Disrespect can stem from bad parenting, learned behavior, hatefulness, anger issues, etc. However, it is ultimately the perpetrator’s fault for their actions. No blame should be placed on others for evil behavior.

How can we teach our children to respect others?

Set a good example. If you are disrespectful to others, from the grocery store clerk to your employer, your children are bound to follow that example, no matter how many times you “tell” them to do the opposite.

From an early age, teach your children the importance of manners. “Please” and “thank you” are far too sparse in conversations these days.

Teach them to be generous and avoid selfishness. Putting others first is a critical component of avoiding self-centeredness.

Set an example for them on how to interact with those with whom you disagree. Role play ideas and encourage them to humbly and kindly state their position when it differs from yours.

Impress upon them the importance of honesty. Honesty and respect go hand in hand. Not too long ago, a friend of ours had her mailbox run over by the neighbor’s visitor to the neighborhood. Rather than admit to backing over the mailbox, the visitor denied it and lied to the police, even though there were witnesses. An easy solution would have been for honesty from the one who ran over the mailbox, a plan to have it repaired, and forgiveness. Instead, dishonesty got the crook off the hook.

Reiterate the importance of treating others how we would like to be treated. A good habit for all of us to remember is to ask ourselves before each action, “Would I like that done to me?” If the answer is “no”, then we shouldn’t be taking that action against others.

Remind them that not everyone is worthy of their respect. However, even so, we must remember that lashing out with destruction on someone’s person or personal property is never the answer.

Above all else, teach them to love and honor God. Respecting and revering our Lord is paramount to loving and honoring others.

Even if your children are no longer young, it is never to late to teach them the importance of respect. And as adults, it’s never too late for us to remember – and exemplify – that importance as well.

Other posts on this blog you may be interested in reading:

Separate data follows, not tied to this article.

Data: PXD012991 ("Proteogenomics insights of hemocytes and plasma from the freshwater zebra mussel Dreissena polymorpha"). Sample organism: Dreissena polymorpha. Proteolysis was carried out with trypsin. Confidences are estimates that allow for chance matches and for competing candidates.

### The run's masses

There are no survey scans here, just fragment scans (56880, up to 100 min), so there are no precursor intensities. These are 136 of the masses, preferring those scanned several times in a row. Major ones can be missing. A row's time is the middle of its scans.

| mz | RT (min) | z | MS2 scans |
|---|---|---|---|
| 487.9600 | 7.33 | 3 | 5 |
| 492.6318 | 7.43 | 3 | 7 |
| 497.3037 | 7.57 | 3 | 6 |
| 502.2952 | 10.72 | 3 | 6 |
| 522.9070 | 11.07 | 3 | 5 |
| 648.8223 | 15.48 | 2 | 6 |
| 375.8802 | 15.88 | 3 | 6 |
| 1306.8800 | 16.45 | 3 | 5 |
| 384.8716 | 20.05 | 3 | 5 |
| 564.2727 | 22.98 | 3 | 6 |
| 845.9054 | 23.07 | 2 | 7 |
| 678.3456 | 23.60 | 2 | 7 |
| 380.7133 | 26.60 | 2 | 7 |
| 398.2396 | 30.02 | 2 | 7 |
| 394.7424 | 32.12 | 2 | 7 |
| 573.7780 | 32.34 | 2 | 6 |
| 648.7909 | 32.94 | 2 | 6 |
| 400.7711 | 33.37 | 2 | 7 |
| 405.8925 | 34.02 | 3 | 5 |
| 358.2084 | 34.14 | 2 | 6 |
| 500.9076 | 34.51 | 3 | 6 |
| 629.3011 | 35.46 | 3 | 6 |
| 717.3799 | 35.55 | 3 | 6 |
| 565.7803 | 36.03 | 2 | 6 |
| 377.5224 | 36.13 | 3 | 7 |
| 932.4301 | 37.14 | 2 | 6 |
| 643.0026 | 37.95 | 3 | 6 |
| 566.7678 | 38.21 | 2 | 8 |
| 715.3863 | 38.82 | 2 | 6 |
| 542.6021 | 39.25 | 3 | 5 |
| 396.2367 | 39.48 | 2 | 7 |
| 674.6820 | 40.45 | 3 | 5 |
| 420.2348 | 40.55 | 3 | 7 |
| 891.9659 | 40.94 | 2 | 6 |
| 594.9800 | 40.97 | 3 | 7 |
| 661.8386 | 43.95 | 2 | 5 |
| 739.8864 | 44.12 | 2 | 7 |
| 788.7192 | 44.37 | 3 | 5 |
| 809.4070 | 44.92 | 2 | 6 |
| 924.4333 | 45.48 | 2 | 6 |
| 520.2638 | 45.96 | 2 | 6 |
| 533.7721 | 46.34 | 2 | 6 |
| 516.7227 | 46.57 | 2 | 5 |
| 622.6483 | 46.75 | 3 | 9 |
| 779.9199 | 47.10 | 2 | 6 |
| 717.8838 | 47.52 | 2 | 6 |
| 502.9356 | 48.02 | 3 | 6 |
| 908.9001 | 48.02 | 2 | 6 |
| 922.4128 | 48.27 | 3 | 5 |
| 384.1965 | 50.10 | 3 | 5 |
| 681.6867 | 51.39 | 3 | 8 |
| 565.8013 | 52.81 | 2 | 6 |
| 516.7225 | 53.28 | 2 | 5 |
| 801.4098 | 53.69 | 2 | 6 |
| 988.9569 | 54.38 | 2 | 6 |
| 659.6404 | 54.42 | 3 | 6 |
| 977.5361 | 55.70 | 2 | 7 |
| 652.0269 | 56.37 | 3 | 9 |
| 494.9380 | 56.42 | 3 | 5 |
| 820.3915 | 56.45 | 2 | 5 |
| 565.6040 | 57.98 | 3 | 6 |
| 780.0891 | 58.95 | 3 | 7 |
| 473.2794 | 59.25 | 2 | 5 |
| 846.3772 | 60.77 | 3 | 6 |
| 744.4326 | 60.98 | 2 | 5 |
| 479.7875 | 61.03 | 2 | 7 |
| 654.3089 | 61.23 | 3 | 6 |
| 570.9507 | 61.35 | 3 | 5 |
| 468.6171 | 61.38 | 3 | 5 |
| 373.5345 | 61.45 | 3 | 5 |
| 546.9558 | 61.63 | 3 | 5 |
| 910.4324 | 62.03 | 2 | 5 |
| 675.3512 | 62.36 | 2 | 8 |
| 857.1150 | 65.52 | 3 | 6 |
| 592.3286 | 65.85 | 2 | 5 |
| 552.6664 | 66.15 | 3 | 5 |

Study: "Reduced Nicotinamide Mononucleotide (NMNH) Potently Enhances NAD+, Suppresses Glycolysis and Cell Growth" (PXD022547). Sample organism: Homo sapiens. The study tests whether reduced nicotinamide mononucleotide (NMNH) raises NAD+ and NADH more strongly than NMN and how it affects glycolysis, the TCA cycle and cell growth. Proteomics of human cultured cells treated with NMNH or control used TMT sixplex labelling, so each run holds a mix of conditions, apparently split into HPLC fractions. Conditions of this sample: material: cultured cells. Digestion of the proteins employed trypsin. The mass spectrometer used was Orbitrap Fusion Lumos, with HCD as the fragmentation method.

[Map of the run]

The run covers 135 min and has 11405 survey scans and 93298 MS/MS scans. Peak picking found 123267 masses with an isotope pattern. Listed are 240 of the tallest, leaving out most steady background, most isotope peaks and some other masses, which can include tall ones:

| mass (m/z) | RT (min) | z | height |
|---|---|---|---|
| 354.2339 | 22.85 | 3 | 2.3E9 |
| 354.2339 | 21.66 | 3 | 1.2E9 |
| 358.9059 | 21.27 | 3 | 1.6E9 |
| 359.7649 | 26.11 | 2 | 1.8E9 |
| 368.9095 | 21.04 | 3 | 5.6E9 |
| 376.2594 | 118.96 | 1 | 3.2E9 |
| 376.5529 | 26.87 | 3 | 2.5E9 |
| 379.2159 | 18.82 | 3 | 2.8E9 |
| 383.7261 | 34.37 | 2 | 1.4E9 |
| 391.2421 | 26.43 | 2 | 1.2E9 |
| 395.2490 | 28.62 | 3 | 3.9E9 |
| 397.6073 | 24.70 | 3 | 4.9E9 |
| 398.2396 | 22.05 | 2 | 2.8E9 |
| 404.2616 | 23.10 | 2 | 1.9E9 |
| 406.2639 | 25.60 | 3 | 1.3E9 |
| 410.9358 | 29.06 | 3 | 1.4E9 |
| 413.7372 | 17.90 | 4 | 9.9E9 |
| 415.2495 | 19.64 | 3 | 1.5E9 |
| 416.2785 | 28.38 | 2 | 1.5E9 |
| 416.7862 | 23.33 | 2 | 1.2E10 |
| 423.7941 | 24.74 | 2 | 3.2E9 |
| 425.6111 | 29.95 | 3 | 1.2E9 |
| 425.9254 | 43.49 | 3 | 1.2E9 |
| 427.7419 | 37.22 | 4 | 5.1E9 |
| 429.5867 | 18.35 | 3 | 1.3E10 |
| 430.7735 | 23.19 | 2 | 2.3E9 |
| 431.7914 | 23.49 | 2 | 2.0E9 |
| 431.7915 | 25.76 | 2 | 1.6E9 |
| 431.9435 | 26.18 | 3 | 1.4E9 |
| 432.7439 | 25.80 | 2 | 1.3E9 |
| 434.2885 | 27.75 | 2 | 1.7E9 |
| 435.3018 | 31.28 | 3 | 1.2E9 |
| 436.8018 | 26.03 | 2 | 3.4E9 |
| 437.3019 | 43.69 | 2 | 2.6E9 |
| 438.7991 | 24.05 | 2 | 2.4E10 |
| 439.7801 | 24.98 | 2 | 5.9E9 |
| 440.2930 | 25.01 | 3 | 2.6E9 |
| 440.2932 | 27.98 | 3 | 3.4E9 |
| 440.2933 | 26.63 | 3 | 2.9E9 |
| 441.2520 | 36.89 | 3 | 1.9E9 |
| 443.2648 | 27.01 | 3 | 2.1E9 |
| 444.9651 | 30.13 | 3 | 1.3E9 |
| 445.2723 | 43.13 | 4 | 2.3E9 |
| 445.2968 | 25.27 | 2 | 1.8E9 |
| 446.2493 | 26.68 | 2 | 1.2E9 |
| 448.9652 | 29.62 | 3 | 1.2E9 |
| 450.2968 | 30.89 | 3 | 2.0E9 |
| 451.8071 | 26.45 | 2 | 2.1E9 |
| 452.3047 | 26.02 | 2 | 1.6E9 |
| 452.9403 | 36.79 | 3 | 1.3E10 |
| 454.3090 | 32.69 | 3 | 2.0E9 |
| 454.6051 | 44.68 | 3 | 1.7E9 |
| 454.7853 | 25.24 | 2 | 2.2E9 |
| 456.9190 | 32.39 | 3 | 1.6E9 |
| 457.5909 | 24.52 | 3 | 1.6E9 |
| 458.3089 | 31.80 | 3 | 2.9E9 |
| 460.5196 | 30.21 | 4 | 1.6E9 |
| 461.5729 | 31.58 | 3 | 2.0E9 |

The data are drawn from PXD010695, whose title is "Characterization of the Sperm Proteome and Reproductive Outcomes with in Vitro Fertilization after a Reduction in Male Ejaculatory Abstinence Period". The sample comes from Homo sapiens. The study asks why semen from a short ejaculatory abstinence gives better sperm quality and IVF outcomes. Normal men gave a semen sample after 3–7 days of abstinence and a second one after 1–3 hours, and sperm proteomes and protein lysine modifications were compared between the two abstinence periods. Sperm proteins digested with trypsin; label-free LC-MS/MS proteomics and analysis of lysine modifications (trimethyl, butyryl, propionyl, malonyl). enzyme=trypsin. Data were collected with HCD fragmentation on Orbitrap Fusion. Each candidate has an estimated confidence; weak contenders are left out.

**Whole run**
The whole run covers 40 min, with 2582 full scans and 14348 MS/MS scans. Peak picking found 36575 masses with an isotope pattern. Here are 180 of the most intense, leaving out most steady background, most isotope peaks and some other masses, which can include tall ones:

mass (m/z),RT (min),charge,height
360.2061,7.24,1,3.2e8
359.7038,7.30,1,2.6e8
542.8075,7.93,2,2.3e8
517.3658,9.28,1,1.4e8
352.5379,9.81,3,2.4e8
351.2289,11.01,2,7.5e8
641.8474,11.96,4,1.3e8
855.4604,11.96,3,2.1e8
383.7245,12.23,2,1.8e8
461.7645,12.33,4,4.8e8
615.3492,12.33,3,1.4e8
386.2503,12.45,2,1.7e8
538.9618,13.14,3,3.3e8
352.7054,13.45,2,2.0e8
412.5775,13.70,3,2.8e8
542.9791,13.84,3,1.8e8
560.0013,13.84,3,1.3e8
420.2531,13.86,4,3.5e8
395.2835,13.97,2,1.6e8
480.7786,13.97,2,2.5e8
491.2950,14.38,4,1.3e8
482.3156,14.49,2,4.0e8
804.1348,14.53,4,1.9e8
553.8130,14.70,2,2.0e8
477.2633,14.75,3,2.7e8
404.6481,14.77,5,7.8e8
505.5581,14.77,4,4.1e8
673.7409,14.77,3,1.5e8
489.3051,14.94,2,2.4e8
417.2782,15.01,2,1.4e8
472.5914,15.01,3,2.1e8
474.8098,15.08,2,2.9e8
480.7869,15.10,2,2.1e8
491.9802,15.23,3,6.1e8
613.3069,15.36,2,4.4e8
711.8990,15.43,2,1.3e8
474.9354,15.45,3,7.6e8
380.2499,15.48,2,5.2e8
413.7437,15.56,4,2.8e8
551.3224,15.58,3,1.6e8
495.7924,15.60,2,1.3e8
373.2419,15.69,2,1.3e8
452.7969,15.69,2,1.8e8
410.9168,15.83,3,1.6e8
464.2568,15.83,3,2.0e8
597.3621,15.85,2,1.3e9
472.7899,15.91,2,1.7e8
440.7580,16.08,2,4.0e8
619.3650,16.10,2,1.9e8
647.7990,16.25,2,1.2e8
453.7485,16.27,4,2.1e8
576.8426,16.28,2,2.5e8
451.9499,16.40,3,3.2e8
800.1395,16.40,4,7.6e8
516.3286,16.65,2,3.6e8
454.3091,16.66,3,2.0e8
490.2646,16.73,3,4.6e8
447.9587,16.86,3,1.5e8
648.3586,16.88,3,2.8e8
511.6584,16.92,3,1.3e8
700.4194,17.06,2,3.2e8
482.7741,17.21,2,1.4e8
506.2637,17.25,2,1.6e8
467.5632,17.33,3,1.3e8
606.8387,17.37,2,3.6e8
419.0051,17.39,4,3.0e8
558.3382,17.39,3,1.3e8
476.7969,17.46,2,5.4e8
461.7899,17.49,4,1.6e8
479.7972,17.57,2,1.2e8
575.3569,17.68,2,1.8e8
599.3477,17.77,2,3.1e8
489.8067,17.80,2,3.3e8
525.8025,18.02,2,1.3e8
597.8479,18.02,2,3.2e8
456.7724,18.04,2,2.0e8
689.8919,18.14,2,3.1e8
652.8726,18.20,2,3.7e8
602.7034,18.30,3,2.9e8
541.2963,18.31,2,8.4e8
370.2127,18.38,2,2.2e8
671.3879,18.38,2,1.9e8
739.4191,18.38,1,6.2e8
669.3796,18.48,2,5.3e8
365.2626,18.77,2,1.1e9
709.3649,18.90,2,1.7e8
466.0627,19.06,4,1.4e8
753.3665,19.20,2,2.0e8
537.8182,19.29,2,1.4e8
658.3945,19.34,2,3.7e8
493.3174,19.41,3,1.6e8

the importance of life

the importance of honesty

the importance of priorities

14 things for girls to consider before dating

Movie Monday: Signed, Sealed & Delivered Home Again (movie review)

Movie Monday: Invincible (movie review)

14 things for girls to consider before dating

14 things for girls to consider

As a mom of daughters, we’ve had many great discussions about things to consider before they choose to date someone.

Everyone will have their own personal likes/dislikes. For example, my girls have mentioned they would never date someone who has a man bun, wears skinny jeans, or has body piercings.

While hair and clothing styles and body piercings are all a matter of preference, some things are non-negotiable, and while we need to remember no one is perfect, being aware of the following attributes (or lack thereof) will help you make a more informed choice before you choose to date someone.

Below are 14 things to consider before dating that cute guy.

1. How is his faith walk? Is he growing in Christ? Is he living out his faith? Is he unashamed of his faith? Does he pray with and for you? Is his faith an important part of his life? Does he “walk the walk and talk the talk”?

Romans 12 2

2. How does he spend his time? We have become a world obsessed with technology. While that’s not bad in and of itself, if you are contemplating dating someone who has an addiction to video games or is constantly on his phone or social media, you might want to think twice about whether there would be any room in his life for you. As a matter of fact, a name has been given to cell phone addiction: “nomophobia”. According to techjury.net, “66% of the world’s population shows signs of nomophobia.” And gaming and cell phone addiction aren’t the only addictions to be wary of.

And while video games, social media, and time spent on a cell phone are fine in moderation, look for someone who spends his spare time doing productive things.

3. What is his standard for music, books, and movies? What does he allow to fill his mind? What does he allow his eyes to see and his ears to hear? What goes in will come out in his attitude, personality, and the way he treats others.

4. Speaking of how he treats others, how does he treat…

Your family? A guy who wants nothing to do with your family is a guy to avoid. In addition, a guy who won’t allow you to spend time with your family could have possessive and abusive tendencies.

His family? Some people come from dysfunctional homes, and as such, the guy you are considering dating may not be close to his family. That is tough and there are many logistics involved in that. But is your potential boyfriend respectful to his family? Does he care about their wellbeing? You can be estranged and still care about those you are not close to.

Children? It has been said many times that how a guy treats little children and babies is a huge indicator of the type of person he is. Is he hateful, rude, and sees little ones as a burden? Does he believe babies should be aborted because they aren’t worthy of living? Notice how he treats not only your siblings and his siblings, but also children at functions, such as church.